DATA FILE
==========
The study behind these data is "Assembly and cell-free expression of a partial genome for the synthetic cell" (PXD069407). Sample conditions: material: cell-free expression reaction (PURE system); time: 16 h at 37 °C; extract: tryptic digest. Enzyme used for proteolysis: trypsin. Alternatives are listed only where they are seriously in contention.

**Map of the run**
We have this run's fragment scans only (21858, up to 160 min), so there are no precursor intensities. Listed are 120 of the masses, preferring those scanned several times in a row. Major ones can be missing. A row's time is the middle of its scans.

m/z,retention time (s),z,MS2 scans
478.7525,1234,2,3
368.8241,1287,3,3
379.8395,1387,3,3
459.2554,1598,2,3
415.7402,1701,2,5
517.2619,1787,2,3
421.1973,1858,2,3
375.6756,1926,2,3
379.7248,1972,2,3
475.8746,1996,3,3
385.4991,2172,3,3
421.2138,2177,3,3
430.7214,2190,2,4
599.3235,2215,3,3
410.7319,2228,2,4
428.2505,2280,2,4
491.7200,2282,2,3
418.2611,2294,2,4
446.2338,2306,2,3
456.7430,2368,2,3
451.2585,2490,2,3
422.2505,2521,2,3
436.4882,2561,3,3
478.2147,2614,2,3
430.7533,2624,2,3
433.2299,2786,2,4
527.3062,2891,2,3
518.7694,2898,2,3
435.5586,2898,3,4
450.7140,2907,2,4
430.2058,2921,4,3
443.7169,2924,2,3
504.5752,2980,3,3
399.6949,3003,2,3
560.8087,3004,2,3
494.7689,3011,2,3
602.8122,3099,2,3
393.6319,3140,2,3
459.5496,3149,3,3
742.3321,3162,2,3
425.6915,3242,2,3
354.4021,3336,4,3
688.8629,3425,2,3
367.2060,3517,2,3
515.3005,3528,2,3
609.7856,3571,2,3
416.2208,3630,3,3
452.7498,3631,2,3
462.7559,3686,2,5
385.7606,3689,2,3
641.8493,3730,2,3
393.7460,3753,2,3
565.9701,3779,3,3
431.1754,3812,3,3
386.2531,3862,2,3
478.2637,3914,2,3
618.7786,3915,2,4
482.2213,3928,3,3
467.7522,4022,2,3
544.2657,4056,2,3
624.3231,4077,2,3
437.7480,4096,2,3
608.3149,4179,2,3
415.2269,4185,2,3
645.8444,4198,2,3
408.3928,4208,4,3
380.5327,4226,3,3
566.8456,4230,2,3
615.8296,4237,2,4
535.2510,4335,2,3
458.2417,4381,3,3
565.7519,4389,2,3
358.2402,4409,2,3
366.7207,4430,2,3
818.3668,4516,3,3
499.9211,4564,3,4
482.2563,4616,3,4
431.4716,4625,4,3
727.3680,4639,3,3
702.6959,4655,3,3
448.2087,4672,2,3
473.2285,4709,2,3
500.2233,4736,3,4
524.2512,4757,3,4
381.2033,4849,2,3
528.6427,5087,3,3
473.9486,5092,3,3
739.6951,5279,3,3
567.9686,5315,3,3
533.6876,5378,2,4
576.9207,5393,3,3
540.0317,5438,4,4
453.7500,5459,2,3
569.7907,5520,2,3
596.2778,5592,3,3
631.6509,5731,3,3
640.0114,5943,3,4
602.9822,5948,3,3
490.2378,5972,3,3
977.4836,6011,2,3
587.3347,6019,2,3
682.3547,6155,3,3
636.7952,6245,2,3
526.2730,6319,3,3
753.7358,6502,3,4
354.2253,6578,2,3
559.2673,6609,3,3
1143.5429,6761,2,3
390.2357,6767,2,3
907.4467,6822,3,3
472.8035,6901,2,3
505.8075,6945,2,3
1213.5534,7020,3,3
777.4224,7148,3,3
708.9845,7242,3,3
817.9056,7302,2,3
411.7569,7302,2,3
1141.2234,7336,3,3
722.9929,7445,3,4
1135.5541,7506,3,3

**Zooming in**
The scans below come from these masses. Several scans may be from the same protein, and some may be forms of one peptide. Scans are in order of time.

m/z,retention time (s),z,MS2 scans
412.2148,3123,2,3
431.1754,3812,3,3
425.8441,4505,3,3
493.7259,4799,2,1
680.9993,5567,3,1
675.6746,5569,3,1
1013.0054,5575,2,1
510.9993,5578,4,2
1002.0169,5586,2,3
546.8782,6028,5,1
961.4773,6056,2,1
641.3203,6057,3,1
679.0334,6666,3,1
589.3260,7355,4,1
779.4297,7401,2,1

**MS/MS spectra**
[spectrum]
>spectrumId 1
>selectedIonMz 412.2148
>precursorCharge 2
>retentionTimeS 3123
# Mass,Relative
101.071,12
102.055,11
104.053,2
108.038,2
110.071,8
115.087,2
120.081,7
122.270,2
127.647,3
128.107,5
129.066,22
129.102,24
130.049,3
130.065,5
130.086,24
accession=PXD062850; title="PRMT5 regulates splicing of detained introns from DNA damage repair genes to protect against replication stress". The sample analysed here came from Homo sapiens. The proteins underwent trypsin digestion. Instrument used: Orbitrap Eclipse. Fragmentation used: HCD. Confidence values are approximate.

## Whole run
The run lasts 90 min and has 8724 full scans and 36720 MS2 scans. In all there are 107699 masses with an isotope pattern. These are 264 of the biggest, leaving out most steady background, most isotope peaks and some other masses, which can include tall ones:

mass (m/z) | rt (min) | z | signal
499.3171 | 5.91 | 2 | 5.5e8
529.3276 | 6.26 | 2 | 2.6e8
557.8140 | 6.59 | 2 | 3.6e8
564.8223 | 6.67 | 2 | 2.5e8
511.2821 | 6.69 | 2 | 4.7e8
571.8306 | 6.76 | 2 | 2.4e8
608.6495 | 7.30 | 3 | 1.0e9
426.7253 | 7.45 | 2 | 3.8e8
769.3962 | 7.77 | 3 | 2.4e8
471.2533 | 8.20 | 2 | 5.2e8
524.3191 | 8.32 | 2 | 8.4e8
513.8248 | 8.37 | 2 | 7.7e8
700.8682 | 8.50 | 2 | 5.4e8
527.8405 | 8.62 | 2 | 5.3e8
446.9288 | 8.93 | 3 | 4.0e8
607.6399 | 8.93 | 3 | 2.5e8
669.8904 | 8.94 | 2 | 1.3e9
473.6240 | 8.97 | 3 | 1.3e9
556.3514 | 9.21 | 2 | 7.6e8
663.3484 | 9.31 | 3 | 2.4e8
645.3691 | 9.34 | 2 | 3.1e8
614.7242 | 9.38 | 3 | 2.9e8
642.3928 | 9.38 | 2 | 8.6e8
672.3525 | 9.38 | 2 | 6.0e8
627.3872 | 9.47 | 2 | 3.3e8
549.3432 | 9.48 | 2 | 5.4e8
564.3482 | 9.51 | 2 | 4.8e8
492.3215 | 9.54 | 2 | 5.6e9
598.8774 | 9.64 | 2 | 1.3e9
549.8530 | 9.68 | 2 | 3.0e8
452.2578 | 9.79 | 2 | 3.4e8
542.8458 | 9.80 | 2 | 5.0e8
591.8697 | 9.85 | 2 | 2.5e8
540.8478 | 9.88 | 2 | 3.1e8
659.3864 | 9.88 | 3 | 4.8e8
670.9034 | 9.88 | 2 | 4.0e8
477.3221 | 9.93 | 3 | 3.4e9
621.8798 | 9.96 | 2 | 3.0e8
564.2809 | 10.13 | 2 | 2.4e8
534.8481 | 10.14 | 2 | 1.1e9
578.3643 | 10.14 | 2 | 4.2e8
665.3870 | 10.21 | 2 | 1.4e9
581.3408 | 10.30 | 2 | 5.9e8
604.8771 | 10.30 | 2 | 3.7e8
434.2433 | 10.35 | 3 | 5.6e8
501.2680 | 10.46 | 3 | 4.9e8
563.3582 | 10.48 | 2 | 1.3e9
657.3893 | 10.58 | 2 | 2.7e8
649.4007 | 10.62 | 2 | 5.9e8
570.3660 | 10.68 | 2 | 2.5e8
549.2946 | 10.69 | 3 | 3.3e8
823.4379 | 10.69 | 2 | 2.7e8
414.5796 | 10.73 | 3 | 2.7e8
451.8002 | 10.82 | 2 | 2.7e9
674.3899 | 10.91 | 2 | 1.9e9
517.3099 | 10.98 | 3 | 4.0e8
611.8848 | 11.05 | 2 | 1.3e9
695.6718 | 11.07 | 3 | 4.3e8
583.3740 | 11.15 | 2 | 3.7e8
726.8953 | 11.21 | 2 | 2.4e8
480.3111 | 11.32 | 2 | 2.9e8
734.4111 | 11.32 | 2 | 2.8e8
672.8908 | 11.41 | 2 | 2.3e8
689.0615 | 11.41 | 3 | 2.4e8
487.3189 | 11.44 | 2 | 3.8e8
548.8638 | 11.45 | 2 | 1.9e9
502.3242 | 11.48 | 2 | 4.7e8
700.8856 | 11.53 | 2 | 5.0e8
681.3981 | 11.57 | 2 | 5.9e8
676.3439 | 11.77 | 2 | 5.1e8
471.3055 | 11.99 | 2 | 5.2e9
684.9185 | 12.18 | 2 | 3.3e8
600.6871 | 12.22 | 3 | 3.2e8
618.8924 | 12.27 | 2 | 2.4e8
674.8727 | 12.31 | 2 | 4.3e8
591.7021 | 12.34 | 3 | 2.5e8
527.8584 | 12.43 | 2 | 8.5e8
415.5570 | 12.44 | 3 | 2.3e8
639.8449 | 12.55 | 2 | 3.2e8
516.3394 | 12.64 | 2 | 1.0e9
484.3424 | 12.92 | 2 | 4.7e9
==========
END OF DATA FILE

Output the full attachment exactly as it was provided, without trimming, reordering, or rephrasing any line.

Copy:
The study behind these data is "Assembly and cell-free expression of a partial genome for the synthetic cell" (PXD069407). Sample conditions: material: cell-free expression reaction (PURE system); time: 16 h at 37 °C; extract: tryptic digest. Enzyme used for proteolysis: trypsin. Alternatives are listed only where they are seriously in contention.

**Map of the run**
We have this run's fragment scans only (21858, up to 160 min), so there are no precursor intensities. Listed are 120 of the masses, preferring those scanned several times in a row. Major ones can be missing. A row's time is the middle of its scans.

m/z,retention time (s),z,MS2 scans
478.7525,1234,2,3
368.8241,1287,3,3
379.8395,1387,3,3
459.2554,1598,2,3
415.7402,1701,2,5
517.2619,1787,2,3
421.1973,1858,2,3
375.6756,1926,2,3
379.7248,1972,2,3
475.8746,1996,3,3
385.4991,2172,3,3
421.2138,2177,3,3
430.7214,2190,2,4
599.3235,2215,3,3
410.7319,2228,2,4
428.2505,2280,2,4
491.7200,2282,2,3
418.2611,2294,2,4
446.2338,2306,2,3
456.7430,2368,2,3
451.2585,2490,2,3
422.2505,2521,2,3
436.4882,2561,3,3
478.2147,2614,2,3
430.7533,2624,2,3
433.2299,2786,2,4
527.3062,2891,2,3
518.7694,2898,2,3
435.5586,2898,3,4
450.7140,2907,2,4
430.2058,2921,4,3
443.7169,2924,2,3
504.5752,2980,3,3
399.6949,3003,2,3
560.8087,3004,2,3
494.7689,3011,2,3
602.8122,3099,2,3
393.6319,3140,2,3
459.5496,3149,3,3
742.3321,3162,2,3
425.6915,3242,2,3
354.4021,3336,4,3
688.8629,3425,2,3
367.2060,3517,2,3
515.3005,3528,2,3
609.7856,3571,2,3
416.2208,3630,3,3
452.7498,3631,2,3
462.7559,3686,2,5
385.7606,3689,2,3
641.8493,3730,2,3
393.7460,3753,2,3
565.9701,3779,3,3
431.1754,3812,3,3
386.2531,3862,2,3
478.2637,3914,2,3
618.7786,3915,2,4
482.2213,3928,3,3
467.7522,4022,2,3
544.2657,4056,2,3
624.3231,4077,2,3
437.7480,4096,2,3
608.3149,4179,2,3
415.2269,4185,2,3
645.8444,4198,2,3
408.3928,4208,4,3
380.5327,4226,3,3
566.8456,4230,2,3
615.8296,4237,2,4
535.2510,4335,2,3
458.2417,4381,3,3
565.7519,4389,2,3
358.2402,4409,2,3
366.7207,4430,2,3
818.3668,4516,3,3
499.9211,4564,3,4
482.2563,4616,3,4
431.4716,4625,4,3
727.3680,4639,3,3
702.6959,4655,3,3
448.2087,4672,2,3
473.2285,4709,2,3
500.2233,4736,3,4
524.2512,4757,3,4
381.2033,4849,2,3
528.6427,5087,3,3
473.9486,5092,3,3
739.6951,5279,3,3
567.9686,5315,3,3
533.6876,5378,2,4
576.9207,5393,3,3
540.0317,5438,4,4
453.7500,5459,2,3
569.7907,5520,2,3
596.2778,5592,3,3
631.6509,5731,3,3
640.0114,5943,3,4
602.9822,5948,3,3
490.2378,5972,3,3
977.4836,6011,2,3
587.3347,6019,2,3
682.3547,6155,3,3
636.7952,6245,2,3
526.2730,6319,3,3
753.7358,6502,3,4
354.2253,6578,2,3
559.2673,6609,3,3
1143.5429,6761,2,3
390.2357,6767,2,3
907.4467,6822,3,3
472.8035,6901,2,3
505.8075,6945,2,3
1213.5534,7020,3,3
777.4224,7148,3,3
708.9845,7242,3,3
817.9056,7302,2,3
411.7569,7302,2,3
1141.2234,7336,3,3
722.9929,7445,3,4
1135.5541,7506,3,3

**Zooming in**
The scans below come from these masses. Several scans may be from the same protein, and some may be forms of one peptide. Scans are in order of time.

m/z,retention time (s),z,MS2 scans
412.2148,3123,2,3
431.1754,3812,3,3
425.8441,4505,3,3
493.7259,4799,2,1
680.9993,5567,3,1
675.6746,5569,3,1
1013.0054,5575,2,1
510.9993,5578,4,2
1002.0169,5586,2,3
546.8782,6028,5,1
961.4773,6056,2,1
641.3203,6057,3,1
679.0334,6666,3,1
589.3260,7355,4,1
779.4297,7401,2,1

**MS/MS spectra**
[spectrum]
>spectrumId 1
>selectedIonMz 412.2148
>precursorCharge 2
>retentionTimeS 3123
# Mass,Relative
101.071,12
102.055,11
104.053,2
108.038,2
110.071,8
115.087,2
120.081,7
122.270,2
127.647,3
128.107,5
129.066,22
129.102,24
130.049,3
130.065,5
130.086,24
accession=PXD062850; title="PRMT5 regulates splicing of detained introns from DNA damage repair genes to protect against replication stress". The sample analysed here came from Homo sapiens. The proteins underwent trypsin digestion. Instrument used: Orbitrap Eclipse. Fragmentation used: HCD. Confidence values are approximate.

## Whole run
The run lasts 90 min and has 8724 full scans and 36720 MS2 scans. In all there are 107699 masses with an isotope pattern. These are 264 of the biggest, leaving out most steady background, most isotope peaks and some other masses, which can include tall ones:

mass (m/z) | rt (min) | z | signal
499.3171 | 5.91 | 2 | 5.5e8
529.3276 | 6.26 | 2 | 2.6e8
557.8140 | 6.59 | 2 | 3.6e8
564.8223 | 6.67 | 2 | 2.5e8
511.2821 | 6.69 | 2 | 4.7e8
571.8306 | 6.76 | 2 | 2.4e8
608.6495 | 7.30 | 3 | 1.0e9
426.7253 | 7.45 | 2 | 3.8e8
769.3962 | 7.77 | 3 | 2.4e8
471.2533 | 8.20 | 2 | 5.2e8
524.3191 | 8.32 | 2 | 8.4e8
513.8248 | 8.37 | 2 | 7.7e8
700.8682 | 8.50 | 2 | 5.4e8
527.8405 | 8.62 | 2 | 5.3e8
446.9288 | 8.93 | 3 | 4.0e8
607.6399 | 8.93 | 3 | 2.5e8
669.8904 | 8.94 | 2 | 1.3e9
473.6240 | 8.97 | 3 | 1.3e9
556.3514 | 9.21 | 2 | 7.6e8
663.3484 | 9.31 | 3 | 2.4e8
645.3691 | 9.34 | 2 | 3.1e8
614.7242 | 9.38 | 3 | 2.9e8
642.3928 | 9.38 | 2 | 8.6e8
672.3525 | 9.38 | 2 | 6.0e8
627.3872 | 9.47 | 2 | 3.3e8
549.3432 | 9.48 | 2 | 5.4e8
564.3482 | 9.51 | 2 | 4.8e8
492.3215 | 9.54 | 2 | 5.6e9
598.8774 | 9.64 | 2 | 1.3e9
549.8530 | 9.68 | 2 | 3.0e8
452.2578 | 9.79 | 2 | 3.4e8
542.8458 | 9.80 | 2 | 5.0e8
591.8697 | 9.85 | 2 | 2.5e8
540.8478 | 9.88 | 2 | 3.1e8
659.3864 | 9.88 | 3 | 4.8e8
670.9034 | 9.88 | 2 | 4.0e8
477.3221 | 9.93 | 3 | 3.4e9
621.8798 | 9.96 | 2 | 3.0e8
564.2809 | 10.13 | 2 | 2.4e8
534.8481 | 10.14 | 2 | 1.1e9
578.3643 | 10.14 | 2 | 4.2e8
665.3870 | 10.21 | 2 | 1.4e9
581.3408 | 10.30 | 2 | 5.9e8
604.8771 | 10.30 | 2 | 3.7e8
434.2433 | 10.35 | 3 | 5.6e8
501.2680 | 10.46 | 3 | 4.9e8
563.3582 | 10.48 | 2 | 1.3e9
657.3893 | 10.58 | 2 | 2.7e8
649.4007 | 10.62 | 2 | 5.9e8
570.3660 | 10.68 | 2 | 2.5e8
549.2946 | 10.69 | 3 | 3.3e8
823.4379 | 10.69 | 2 | 2.7e8
414.5796 | 10.73 | 3 | 2.7e8
451.8002 | 10.82 | 2 | 2.7e9
674.3899 | 10.91 | 2 | 1.9e9
517.3099 | 10.98 | 3 | 4.0e8
611.8848 | 11.05 | 2 | 1.3e9
695.6718 | 11.07 | 3 | 4.3e8
583.3740 | 11.15 | 2 | 3.7e8
726.8953 | 11.21 | 2 | 2.4e8
480.3111 | 11.32 | 2 | 2.9e8
734.4111 | 11.32 | 2 | 2.8e8
672.8908 | 11.41 | 2 | 2.3e8
689.0615 | 11.41 | 3 | 2.4e8
487.3189 | 11.44 | 2 | 3.8e8
548.8638 | 11.45 | 2 | 1.9e9
502.3242 | 11.48 | 2 | 4.7e8
700.8856 | 11.53 | 2 | 5.0e8
681.3981 | 11.57 | 2 | 5.9e8
676.3439 | 11.77 | 2 | 5.1e8
471.3055 | 11.99 | 2 | 5.2e9
684.9185 | 12.18 | 2 | 3.3e8
600.6871 | 12.22 | 3 | 3.2e8
618.8924 | 12.27 | 2 | 2.4e8
674.8727 | 12.31 | 2 | 4.3e8
591.7021 | 12.34 | 3 | 2.5e8
527.8584 | 12.43 | 2 | 8.5e8
415.5570 | 12.44 | 3 | 2.3e8
639.8449 | 12.55 | 2 | 3.2e8
516.3394 | 12.64 | 2 | 1.0e9
484.3424 | 12.92 | 2 | 4.7e9